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Tuskegee Airman didn't let prosthetic leg slow him down

Selwyn Wilson, Tuskegee airman.

Selwyn J. Wilson’s prosthetic leg was crafted in the 1940s from a plastic hard as Bakelite and a leather so pliable and strong that it could withstand the tension from a team of straining draft horses.

It was as weighty and indestructible as the cars and refrigerators churned out during that pinnacle era of American industrial design.

Yet it was comfortable; its dimensions exactly right for his height and weight.

And it had a feature that endeared it to Mr. Wilson, a Tuskegee Airman who lost his leg after a flight-training accident. It was tinted the same color as his brown skin – an unusual accommodation for a time when flesh-toned always meant pink.

It was the leg that helped him win his first bride – she said she would marry him if he could walk into church on their wedding day. It was the leg that helped him escort his daughters down the aisle. The leg that carried him to DePaul University on the GI bill.

Soon, his children will honor his wish to be buried with it.

Mr. Wilson, 86, died Tuesday in his Lombard home. He was sitting in his chair, watching TV. His children think he was probably watching the Westerns he never tired of.

It had been 66 years since he had been severely burned in the plane crash. That put him in a military hospital for more than a year, turned his right hand into a claw, burned one ear down to a nub and cost him his right leg above the knee.

It had been 66 years since doctors told him he would never walk, hold down a job or have children.

But Mr. Wilson tended not to listen when told he couldn’t do something.

He married twice, became an accountant and had a family. Once he drove all the way to Alaska in his big Pontiac Bonneville with modified pedals that let him control the car with his left leg. He designed and helped build his home, hammering nails by training himself to use his left as his dominant hand.

He grew up near Jackson and Western. He talked about spending all day on Saturdays at the movie theater, lost in the American West for the price of a dime. His favorite Western film star was Tex Ritter, father of the late actor John Ritter.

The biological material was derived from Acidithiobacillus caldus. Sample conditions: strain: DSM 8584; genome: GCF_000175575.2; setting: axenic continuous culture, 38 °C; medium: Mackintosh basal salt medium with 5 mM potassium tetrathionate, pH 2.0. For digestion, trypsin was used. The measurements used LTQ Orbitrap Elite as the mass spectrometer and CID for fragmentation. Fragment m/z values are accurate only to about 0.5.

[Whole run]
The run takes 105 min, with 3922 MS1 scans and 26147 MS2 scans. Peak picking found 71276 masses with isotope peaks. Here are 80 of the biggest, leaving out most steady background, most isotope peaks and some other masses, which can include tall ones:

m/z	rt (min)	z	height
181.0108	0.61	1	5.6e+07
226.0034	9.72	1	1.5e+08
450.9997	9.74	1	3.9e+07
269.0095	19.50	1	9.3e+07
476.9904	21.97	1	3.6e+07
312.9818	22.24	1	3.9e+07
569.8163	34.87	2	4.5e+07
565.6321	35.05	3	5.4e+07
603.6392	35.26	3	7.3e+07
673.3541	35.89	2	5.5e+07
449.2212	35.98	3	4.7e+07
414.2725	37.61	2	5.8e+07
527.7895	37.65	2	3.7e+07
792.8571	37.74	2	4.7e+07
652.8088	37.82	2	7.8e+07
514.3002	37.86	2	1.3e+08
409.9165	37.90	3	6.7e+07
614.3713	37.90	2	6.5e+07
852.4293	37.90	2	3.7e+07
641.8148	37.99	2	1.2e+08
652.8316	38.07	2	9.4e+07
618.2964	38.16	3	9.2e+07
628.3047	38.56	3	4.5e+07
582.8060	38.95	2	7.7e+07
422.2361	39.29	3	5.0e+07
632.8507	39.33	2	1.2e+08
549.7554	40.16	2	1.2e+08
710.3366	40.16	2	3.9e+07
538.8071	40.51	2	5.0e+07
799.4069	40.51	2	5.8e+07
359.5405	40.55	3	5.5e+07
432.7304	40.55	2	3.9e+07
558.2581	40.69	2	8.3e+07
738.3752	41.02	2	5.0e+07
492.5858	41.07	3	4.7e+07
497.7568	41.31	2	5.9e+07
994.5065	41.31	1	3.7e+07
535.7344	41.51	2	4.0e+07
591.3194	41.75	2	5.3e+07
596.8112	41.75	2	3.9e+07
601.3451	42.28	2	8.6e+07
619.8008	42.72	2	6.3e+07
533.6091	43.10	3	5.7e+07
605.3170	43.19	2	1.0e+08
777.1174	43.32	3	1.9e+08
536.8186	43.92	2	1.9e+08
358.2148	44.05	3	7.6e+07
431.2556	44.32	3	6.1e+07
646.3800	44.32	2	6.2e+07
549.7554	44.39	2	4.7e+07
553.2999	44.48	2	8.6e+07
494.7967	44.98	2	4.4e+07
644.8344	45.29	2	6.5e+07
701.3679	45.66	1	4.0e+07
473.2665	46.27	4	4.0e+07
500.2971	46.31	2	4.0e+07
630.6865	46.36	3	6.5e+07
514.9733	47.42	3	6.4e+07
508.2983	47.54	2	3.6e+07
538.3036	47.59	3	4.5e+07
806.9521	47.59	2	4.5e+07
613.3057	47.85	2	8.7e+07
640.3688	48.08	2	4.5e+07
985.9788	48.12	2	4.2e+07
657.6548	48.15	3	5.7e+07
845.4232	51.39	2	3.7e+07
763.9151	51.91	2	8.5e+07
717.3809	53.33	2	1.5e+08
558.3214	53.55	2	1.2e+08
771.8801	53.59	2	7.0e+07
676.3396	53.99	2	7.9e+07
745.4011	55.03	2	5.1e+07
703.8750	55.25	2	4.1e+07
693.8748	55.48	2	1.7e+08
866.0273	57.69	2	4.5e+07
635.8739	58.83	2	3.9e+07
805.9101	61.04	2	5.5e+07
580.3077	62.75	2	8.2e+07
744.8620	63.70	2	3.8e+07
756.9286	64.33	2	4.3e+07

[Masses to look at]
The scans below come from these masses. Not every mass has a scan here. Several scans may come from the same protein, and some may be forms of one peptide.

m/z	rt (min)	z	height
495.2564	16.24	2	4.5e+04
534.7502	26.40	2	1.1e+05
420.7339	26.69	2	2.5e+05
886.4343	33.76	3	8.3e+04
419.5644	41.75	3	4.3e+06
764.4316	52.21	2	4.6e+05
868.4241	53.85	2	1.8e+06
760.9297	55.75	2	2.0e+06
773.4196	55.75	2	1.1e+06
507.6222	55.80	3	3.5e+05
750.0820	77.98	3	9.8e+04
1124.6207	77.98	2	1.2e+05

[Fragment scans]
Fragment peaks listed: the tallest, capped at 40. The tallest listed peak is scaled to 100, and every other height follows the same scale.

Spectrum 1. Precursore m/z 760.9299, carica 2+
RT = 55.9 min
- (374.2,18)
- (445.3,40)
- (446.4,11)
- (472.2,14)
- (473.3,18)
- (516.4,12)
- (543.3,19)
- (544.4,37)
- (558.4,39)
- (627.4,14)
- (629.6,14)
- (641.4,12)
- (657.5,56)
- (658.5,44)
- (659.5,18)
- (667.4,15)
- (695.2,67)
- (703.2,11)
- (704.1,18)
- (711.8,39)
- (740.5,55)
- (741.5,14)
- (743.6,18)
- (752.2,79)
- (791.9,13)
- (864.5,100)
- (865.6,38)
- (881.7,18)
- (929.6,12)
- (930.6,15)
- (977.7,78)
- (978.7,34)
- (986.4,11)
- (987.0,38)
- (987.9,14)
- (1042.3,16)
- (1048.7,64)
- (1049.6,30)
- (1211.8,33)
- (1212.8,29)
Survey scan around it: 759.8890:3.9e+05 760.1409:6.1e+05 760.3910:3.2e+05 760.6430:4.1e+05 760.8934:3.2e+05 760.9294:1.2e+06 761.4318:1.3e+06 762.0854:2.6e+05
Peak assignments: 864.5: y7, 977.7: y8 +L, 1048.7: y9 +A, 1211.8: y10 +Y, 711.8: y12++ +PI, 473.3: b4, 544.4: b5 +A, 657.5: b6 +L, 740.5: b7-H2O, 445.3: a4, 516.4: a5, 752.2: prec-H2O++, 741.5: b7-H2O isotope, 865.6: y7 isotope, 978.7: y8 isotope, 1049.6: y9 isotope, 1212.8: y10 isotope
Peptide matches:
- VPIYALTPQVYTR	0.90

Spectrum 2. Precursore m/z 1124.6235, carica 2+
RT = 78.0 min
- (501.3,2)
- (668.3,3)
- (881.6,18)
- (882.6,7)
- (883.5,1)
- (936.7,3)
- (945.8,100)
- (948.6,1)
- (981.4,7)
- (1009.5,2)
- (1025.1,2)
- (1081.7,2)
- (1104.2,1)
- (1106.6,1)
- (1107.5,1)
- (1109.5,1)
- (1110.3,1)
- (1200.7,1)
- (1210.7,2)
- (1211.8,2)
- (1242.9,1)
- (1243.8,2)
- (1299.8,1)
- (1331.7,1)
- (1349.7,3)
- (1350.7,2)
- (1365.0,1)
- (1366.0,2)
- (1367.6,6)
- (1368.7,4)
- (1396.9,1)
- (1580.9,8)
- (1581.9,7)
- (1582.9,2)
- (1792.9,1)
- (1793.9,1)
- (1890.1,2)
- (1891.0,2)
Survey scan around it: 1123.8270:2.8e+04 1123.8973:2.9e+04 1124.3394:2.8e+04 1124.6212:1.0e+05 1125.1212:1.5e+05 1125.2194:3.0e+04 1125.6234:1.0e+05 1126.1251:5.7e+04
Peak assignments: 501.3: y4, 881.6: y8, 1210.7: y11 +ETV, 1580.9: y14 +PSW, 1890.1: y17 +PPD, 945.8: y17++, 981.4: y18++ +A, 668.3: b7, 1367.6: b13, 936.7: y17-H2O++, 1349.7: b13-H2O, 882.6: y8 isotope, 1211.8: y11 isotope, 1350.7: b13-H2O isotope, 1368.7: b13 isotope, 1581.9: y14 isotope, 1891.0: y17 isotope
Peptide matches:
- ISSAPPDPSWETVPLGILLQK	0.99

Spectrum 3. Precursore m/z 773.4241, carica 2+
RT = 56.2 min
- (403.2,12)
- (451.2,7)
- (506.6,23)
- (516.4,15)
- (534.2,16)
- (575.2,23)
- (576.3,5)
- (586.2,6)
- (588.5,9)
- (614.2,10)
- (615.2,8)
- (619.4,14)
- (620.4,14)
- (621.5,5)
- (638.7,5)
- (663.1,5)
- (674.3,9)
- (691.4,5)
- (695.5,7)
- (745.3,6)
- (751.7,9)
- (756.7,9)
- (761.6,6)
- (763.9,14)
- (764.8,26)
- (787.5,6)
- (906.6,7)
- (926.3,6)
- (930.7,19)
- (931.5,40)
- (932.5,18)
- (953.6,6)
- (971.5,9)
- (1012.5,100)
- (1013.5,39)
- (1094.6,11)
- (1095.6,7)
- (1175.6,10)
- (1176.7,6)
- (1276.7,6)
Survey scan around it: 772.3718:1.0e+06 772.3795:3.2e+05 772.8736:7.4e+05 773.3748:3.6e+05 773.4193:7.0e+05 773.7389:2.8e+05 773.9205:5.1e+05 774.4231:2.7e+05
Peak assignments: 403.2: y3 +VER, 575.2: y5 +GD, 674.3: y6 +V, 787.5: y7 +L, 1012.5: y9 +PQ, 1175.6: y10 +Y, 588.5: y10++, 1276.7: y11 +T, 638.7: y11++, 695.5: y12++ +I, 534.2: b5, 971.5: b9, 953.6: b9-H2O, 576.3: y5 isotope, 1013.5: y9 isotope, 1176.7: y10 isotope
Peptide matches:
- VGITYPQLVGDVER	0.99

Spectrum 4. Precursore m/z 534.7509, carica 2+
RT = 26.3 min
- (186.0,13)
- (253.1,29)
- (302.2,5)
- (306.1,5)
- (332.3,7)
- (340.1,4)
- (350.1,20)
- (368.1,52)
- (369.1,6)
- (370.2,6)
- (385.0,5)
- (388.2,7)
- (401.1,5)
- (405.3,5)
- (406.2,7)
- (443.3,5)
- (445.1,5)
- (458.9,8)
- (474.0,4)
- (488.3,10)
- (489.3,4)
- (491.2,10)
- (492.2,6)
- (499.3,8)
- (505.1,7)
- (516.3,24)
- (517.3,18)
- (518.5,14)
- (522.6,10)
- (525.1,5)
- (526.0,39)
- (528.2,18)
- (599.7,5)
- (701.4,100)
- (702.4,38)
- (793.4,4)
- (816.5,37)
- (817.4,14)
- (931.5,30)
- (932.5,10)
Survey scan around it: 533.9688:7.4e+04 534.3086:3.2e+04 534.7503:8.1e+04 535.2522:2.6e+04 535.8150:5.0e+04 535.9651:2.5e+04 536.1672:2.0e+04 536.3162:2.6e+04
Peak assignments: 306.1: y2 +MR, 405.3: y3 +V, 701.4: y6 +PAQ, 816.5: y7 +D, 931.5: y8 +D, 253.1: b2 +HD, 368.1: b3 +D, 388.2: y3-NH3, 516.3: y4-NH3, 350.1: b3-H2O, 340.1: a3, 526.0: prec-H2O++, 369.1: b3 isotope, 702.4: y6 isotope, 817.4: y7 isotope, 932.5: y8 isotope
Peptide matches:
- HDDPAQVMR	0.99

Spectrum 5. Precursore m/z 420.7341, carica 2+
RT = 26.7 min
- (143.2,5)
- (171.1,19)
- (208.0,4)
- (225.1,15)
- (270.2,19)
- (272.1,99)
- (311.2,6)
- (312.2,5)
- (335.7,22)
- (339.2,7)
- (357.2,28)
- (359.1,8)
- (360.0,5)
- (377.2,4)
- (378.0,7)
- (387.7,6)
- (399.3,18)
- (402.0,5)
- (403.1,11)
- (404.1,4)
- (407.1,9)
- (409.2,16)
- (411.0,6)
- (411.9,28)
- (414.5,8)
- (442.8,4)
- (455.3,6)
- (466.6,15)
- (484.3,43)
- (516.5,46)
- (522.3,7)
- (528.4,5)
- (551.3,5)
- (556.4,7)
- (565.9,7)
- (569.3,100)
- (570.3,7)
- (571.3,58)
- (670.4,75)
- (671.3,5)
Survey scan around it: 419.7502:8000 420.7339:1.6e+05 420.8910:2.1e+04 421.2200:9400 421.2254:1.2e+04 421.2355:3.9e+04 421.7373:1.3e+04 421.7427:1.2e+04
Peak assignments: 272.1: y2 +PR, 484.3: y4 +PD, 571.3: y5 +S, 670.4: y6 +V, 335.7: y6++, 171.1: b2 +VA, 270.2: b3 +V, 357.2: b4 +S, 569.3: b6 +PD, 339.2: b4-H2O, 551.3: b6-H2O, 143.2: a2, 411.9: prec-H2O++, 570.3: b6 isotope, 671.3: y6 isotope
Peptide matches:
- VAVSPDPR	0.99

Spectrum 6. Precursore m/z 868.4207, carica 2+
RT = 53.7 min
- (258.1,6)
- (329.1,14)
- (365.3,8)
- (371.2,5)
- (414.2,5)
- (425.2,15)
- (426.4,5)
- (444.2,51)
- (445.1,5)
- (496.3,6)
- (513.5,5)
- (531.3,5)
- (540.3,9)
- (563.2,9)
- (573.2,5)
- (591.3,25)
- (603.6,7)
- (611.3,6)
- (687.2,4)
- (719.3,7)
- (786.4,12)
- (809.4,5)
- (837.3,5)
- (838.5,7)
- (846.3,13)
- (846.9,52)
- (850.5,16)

After graduating from Crane High School, he entered the Army Air Corps. He was introduced to a new reality when the train from Chicago to Tuskegee, Ala., crossed the Mason-Dixon line. “When they got halfway there, all of the black soldiers had to get off and get in the back,” said his daughter, Toni Royster.

He trained as a bombardier with the stereotype-busting African-American pilots known as the Tuskegee Airmen. In 1945, “They were on a flight from Tuskegee to Fort Knox. It refueled at Fort Knox, took off, was unable to gain altitude and crashed,” said his son, Mark.

Mr. Wilson was thrown clear but was burned in a puddle of gasoline. “It continued to burn and smolder on him until they could get him to a hospital,” Royster said. “He spent more than a year in the hospital and they amputated his leg. In fact, they threatened to court-martial him because he wouldn’t let them take his other leg.”

Mr. Wilson also seemed to be invisible to white nurses who were his caregivers at his first post-crash hospital in the South. They walked right past him to tend to Caucasian patients instead, he told his children.

He never forgot one nurse who turned his body and cleaned his wounds. “She worked with him until they could get him to Percy Jones [Army] Hospital in Battle Creek,” his son said.

A German technician crafted his prosthetic. “He could still use it, 60 years later,” Royster said. “He wouldn’t let us get him another one. . . . My father was always very grateful to him because [the technician] was very caring and particular.

“In his will, he asked that he be buried with that leg,” she said.

After the war, he studied accounting and worked for decades at LaSalle Quilting and Inter Ocean Cabinet. In 1953, he built a home in a new development in Lombard, but not everyone welcomed black faces. “Our mailbox was blown up one night and there was a cross burned on the lawn,” said his son, who remembered the explosion.

Mr. Wilson refused to move. That was where he loved sitting outside with the sun on his face. That was the home he died in.

His marriage to his first wife, Bettye, ended in divorce. His second wife, Beatrice, died before him. Mr. Wilson also is survived by his other daughters, Tranita Jackson, Debra Jackson and Kellye Wilson; another son, Scott; eight grandchildren, and three great-grandchildren.

Visitation is from 2 p.m. to 8 p.m. Sunday at Brust Funeral Home, 135 S. Main St., Lombard. Funeral services are at 11 a.m. Monday at the funeral home.